Category Archives: WordPress

Tips and Tricks on WordPress usage and development. I am very passionate about WordPress, but it doesn’t work just by itself – it needs a rich environment to live and breathe in.

If you’re after theme and plugin alterations, we have a category for that.

How to exchange data from PHP to JavaScript in WordPress

I was involved in writing a small plugin project last week, for which I found myself reading a database value from WordPress (in PHP) that I wanted to use in JavaScript. I don’t do much in JavaScript and it had occurred to me that I had no idea how I should exchange the data.

After some digging I found several posts on this subject, and I found the most straightforward one was by Toby Osbourn. He made me aware of the wp_localize_script() function and gives a brief example. Thanks, Toby!

The function is designed to over localised values for strings to anything that’s printed via JavaScript, but it can really be used for any data we may need. Here’s how I did it:

The PHP Part

This looks more complex than it is, so let’s break it down line by line. Our function is called via the last line here, hooking in to when WordPress calls the footer. The purpose of our function is to insert a bit of jQuery code on the front page, so we’ll begin by making sure that this doesn’t happen when we’re in the Admin Interface. If that’s the case, we’ll simply return without doing anything.

Next step is to initialise jQuery – that’s only necessary if we’re actually using jQuery, so feel free to leave that bit out if you’re so inclined. On this note, WordPress 5.1 only ships with jQuery 1.2.x (no longer supported).

Then it’s time to initialise our own script. In my plugin I have a separate file for that, which is why I’m reading its full path into a variable first ($elv_vanish). To get that full path, the plugins_url() function helps.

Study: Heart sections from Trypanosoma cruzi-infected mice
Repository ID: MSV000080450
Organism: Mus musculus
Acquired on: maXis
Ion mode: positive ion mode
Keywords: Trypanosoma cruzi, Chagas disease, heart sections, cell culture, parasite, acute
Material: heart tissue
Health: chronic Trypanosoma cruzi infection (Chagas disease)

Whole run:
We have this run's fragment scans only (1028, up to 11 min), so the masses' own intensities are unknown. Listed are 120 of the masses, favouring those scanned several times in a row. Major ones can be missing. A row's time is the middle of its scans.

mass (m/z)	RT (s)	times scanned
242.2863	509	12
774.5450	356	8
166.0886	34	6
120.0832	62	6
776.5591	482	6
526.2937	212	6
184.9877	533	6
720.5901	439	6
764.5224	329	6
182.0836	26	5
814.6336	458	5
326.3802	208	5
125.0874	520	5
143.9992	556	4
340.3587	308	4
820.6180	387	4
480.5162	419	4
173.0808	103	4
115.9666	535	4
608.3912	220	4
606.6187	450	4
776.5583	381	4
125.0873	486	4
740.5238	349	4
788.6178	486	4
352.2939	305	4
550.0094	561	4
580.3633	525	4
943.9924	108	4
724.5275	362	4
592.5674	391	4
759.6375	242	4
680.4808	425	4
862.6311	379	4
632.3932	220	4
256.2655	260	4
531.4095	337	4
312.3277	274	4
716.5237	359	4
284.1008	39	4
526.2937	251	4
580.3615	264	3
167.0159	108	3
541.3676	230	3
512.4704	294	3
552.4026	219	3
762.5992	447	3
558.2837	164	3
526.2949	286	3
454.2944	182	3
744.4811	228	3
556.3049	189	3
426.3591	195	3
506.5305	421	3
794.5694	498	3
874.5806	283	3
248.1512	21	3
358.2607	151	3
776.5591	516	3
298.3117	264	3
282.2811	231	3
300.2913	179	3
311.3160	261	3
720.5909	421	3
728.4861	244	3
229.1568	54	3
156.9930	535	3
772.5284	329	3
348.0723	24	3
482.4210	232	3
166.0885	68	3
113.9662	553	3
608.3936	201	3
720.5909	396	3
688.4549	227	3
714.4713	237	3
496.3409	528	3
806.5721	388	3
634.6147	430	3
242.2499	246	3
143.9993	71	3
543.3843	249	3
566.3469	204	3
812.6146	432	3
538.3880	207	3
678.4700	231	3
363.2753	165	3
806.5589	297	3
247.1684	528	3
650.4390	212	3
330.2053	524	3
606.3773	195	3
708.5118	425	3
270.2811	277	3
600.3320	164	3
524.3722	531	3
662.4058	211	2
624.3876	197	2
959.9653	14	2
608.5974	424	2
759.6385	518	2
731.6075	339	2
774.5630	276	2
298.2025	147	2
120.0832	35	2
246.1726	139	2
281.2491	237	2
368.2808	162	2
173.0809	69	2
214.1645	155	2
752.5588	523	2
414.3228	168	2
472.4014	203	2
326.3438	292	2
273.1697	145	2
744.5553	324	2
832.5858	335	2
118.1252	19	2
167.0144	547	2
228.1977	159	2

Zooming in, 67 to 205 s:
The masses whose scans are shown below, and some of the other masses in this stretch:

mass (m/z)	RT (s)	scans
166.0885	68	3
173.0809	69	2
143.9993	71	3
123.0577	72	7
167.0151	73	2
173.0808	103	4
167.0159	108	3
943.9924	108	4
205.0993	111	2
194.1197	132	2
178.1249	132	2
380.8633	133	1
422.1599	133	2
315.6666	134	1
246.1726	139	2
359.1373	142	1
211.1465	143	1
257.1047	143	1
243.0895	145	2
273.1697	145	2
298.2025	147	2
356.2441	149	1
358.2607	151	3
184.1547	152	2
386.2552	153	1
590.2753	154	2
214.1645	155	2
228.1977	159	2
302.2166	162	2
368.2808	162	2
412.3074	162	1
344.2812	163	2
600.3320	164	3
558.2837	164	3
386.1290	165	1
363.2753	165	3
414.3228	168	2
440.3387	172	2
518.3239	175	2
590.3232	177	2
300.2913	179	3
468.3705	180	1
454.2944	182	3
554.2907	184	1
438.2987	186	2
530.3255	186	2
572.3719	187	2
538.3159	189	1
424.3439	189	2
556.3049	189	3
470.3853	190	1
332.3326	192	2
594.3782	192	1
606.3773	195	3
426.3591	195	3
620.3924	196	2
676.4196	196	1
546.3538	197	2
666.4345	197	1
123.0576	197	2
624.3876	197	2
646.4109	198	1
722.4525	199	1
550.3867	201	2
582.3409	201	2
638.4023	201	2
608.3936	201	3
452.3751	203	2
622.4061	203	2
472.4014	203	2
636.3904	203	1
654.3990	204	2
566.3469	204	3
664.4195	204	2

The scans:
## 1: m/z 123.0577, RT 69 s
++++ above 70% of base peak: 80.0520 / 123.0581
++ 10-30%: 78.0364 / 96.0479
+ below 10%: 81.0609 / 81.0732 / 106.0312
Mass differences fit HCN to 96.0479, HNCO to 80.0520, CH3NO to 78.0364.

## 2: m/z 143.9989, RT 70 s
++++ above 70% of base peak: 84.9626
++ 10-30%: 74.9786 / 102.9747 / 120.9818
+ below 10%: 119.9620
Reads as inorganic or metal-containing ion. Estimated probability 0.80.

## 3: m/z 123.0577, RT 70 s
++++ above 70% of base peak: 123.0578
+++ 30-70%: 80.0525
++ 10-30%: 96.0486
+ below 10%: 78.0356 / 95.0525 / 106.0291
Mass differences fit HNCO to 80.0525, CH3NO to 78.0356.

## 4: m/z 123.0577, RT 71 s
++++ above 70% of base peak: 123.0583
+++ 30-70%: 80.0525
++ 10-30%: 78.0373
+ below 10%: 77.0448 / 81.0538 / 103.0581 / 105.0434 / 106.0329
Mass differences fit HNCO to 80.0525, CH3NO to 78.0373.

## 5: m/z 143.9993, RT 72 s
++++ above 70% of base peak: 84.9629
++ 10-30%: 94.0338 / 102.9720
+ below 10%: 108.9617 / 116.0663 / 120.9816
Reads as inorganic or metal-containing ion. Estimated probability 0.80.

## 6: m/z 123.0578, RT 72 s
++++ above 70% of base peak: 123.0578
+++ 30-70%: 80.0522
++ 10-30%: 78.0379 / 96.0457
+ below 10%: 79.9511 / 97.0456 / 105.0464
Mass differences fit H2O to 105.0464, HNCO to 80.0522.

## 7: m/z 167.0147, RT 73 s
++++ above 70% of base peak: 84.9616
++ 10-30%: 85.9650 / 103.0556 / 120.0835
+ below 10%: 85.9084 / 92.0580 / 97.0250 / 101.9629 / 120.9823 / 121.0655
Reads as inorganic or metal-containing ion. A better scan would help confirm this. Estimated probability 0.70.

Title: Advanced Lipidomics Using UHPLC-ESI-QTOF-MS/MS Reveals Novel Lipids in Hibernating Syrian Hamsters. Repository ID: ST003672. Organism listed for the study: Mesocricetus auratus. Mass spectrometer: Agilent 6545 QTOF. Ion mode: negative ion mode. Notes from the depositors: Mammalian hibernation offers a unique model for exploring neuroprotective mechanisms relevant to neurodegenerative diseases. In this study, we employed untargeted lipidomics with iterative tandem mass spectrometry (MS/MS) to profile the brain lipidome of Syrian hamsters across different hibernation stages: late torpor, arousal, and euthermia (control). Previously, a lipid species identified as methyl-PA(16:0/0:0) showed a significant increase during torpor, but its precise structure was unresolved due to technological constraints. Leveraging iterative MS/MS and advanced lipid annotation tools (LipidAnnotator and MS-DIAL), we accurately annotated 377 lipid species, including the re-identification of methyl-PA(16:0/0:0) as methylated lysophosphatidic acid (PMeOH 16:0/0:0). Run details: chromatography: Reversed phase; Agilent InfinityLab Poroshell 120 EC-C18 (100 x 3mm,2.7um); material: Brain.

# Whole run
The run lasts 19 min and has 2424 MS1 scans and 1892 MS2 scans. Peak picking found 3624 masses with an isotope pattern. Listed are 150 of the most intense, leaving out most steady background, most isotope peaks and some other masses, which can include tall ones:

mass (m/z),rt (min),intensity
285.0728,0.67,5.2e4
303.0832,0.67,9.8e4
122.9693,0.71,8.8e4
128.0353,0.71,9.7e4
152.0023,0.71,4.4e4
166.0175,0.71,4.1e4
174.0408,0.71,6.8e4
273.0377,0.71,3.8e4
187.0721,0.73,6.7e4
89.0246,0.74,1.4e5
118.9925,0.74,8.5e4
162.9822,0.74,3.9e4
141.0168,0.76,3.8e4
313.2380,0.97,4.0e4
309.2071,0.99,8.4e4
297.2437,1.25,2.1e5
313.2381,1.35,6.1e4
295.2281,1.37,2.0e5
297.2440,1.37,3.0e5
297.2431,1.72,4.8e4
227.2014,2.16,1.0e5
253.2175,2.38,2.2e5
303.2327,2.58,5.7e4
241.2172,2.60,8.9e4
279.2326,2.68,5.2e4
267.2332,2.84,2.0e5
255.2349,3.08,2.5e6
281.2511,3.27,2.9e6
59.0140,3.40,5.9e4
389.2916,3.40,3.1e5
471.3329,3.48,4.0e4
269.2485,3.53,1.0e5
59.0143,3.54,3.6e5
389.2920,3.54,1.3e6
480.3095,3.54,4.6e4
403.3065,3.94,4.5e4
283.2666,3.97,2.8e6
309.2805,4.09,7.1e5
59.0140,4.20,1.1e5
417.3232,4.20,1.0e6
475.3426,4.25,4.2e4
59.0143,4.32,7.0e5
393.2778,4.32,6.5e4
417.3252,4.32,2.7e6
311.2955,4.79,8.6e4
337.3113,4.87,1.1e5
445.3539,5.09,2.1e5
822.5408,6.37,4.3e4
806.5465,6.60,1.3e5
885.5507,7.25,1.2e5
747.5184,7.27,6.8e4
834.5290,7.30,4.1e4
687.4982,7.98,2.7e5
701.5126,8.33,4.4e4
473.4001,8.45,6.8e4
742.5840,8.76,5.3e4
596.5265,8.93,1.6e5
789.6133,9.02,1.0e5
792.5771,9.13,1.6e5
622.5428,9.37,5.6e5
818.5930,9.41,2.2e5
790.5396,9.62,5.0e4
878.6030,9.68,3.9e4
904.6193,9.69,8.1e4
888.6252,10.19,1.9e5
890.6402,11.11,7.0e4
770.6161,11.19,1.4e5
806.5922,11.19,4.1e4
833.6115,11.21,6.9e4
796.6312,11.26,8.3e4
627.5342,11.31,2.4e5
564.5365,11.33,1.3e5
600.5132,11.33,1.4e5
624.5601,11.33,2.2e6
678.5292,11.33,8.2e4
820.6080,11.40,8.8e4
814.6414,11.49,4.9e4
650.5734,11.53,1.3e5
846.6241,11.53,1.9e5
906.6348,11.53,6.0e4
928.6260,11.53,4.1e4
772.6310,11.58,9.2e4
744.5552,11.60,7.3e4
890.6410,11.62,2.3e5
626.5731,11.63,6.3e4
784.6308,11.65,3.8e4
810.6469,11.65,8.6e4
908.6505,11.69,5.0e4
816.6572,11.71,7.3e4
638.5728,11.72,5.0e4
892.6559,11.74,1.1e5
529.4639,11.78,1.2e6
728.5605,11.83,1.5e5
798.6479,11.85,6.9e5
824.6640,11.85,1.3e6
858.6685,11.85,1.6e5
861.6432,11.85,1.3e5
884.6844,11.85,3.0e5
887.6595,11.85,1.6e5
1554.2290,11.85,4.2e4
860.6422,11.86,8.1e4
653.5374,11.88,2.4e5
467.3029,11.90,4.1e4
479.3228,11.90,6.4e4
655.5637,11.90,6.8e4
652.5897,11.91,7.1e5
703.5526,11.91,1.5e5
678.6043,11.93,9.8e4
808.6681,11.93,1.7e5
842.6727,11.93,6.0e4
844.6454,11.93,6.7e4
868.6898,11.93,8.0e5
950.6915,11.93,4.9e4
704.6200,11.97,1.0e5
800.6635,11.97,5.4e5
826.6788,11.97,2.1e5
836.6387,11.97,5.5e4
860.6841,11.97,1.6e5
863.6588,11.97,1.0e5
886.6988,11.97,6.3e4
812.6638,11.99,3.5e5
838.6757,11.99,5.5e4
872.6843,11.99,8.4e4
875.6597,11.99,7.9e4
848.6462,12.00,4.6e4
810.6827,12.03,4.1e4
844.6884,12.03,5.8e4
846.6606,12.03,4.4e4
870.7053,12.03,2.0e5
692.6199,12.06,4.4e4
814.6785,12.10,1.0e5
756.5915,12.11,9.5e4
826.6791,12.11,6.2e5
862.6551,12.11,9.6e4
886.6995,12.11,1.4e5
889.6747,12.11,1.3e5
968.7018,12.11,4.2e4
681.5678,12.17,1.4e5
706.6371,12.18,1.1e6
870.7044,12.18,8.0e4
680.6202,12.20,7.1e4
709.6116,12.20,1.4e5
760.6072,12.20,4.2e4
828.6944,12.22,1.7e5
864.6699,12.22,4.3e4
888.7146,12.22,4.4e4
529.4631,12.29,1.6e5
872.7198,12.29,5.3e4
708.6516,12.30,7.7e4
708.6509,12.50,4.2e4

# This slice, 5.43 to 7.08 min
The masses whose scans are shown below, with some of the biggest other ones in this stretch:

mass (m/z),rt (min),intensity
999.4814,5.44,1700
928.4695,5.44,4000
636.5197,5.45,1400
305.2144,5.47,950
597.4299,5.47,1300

Now comes the interesting part: we’re creating an array with two values (random_value and elv_class) and populate them with data. Note the names of the variables in the array, we’ll be able to access exactly those values in JavaScript in a moment. To “transfer” the data, we’ll call wp_localize_script() with three parameters:

  • the name of our own script (elv_vanish in my case)
  • the PHP array we’ve created (elv_data)
  • and a variable we’d like to use in JavaScript ($elv_data to make it easy for my tired brain to remember)

That’s all we need to do in PHP. We’re using an array by the way to enable us to transfer more than a single value. You could use a single variable instead of an array, but an array makes it easy to add values as your project matures.

The JavaScript Part

In order to access our values, we now have an array to play with – namely $elv_data. JavaScript supports dot notation, so any of our PHP array values can be accessed using $elv_data.random_value and $elv_data.elv_class.

It’s super easy – and very exciting I must add 🙂

Further Reading

Show Me The Cookies: How to list all cookies on your WordPress site

I’ve been working on a new plugin for WordPress called Cookies. It shows you a list of all cookies on your current site. Once activated, you can find this list under Appearance – Cookies.

In addition, you can also display this list to your visitors by adding the shortcode [cookies] to any post or page. Many of those cookies are used by WordPress to track things such as “are you logged in”, so I’ve added an option to filter WordPress related cookies out. This list is available with the [cookies-nowp] shortcode.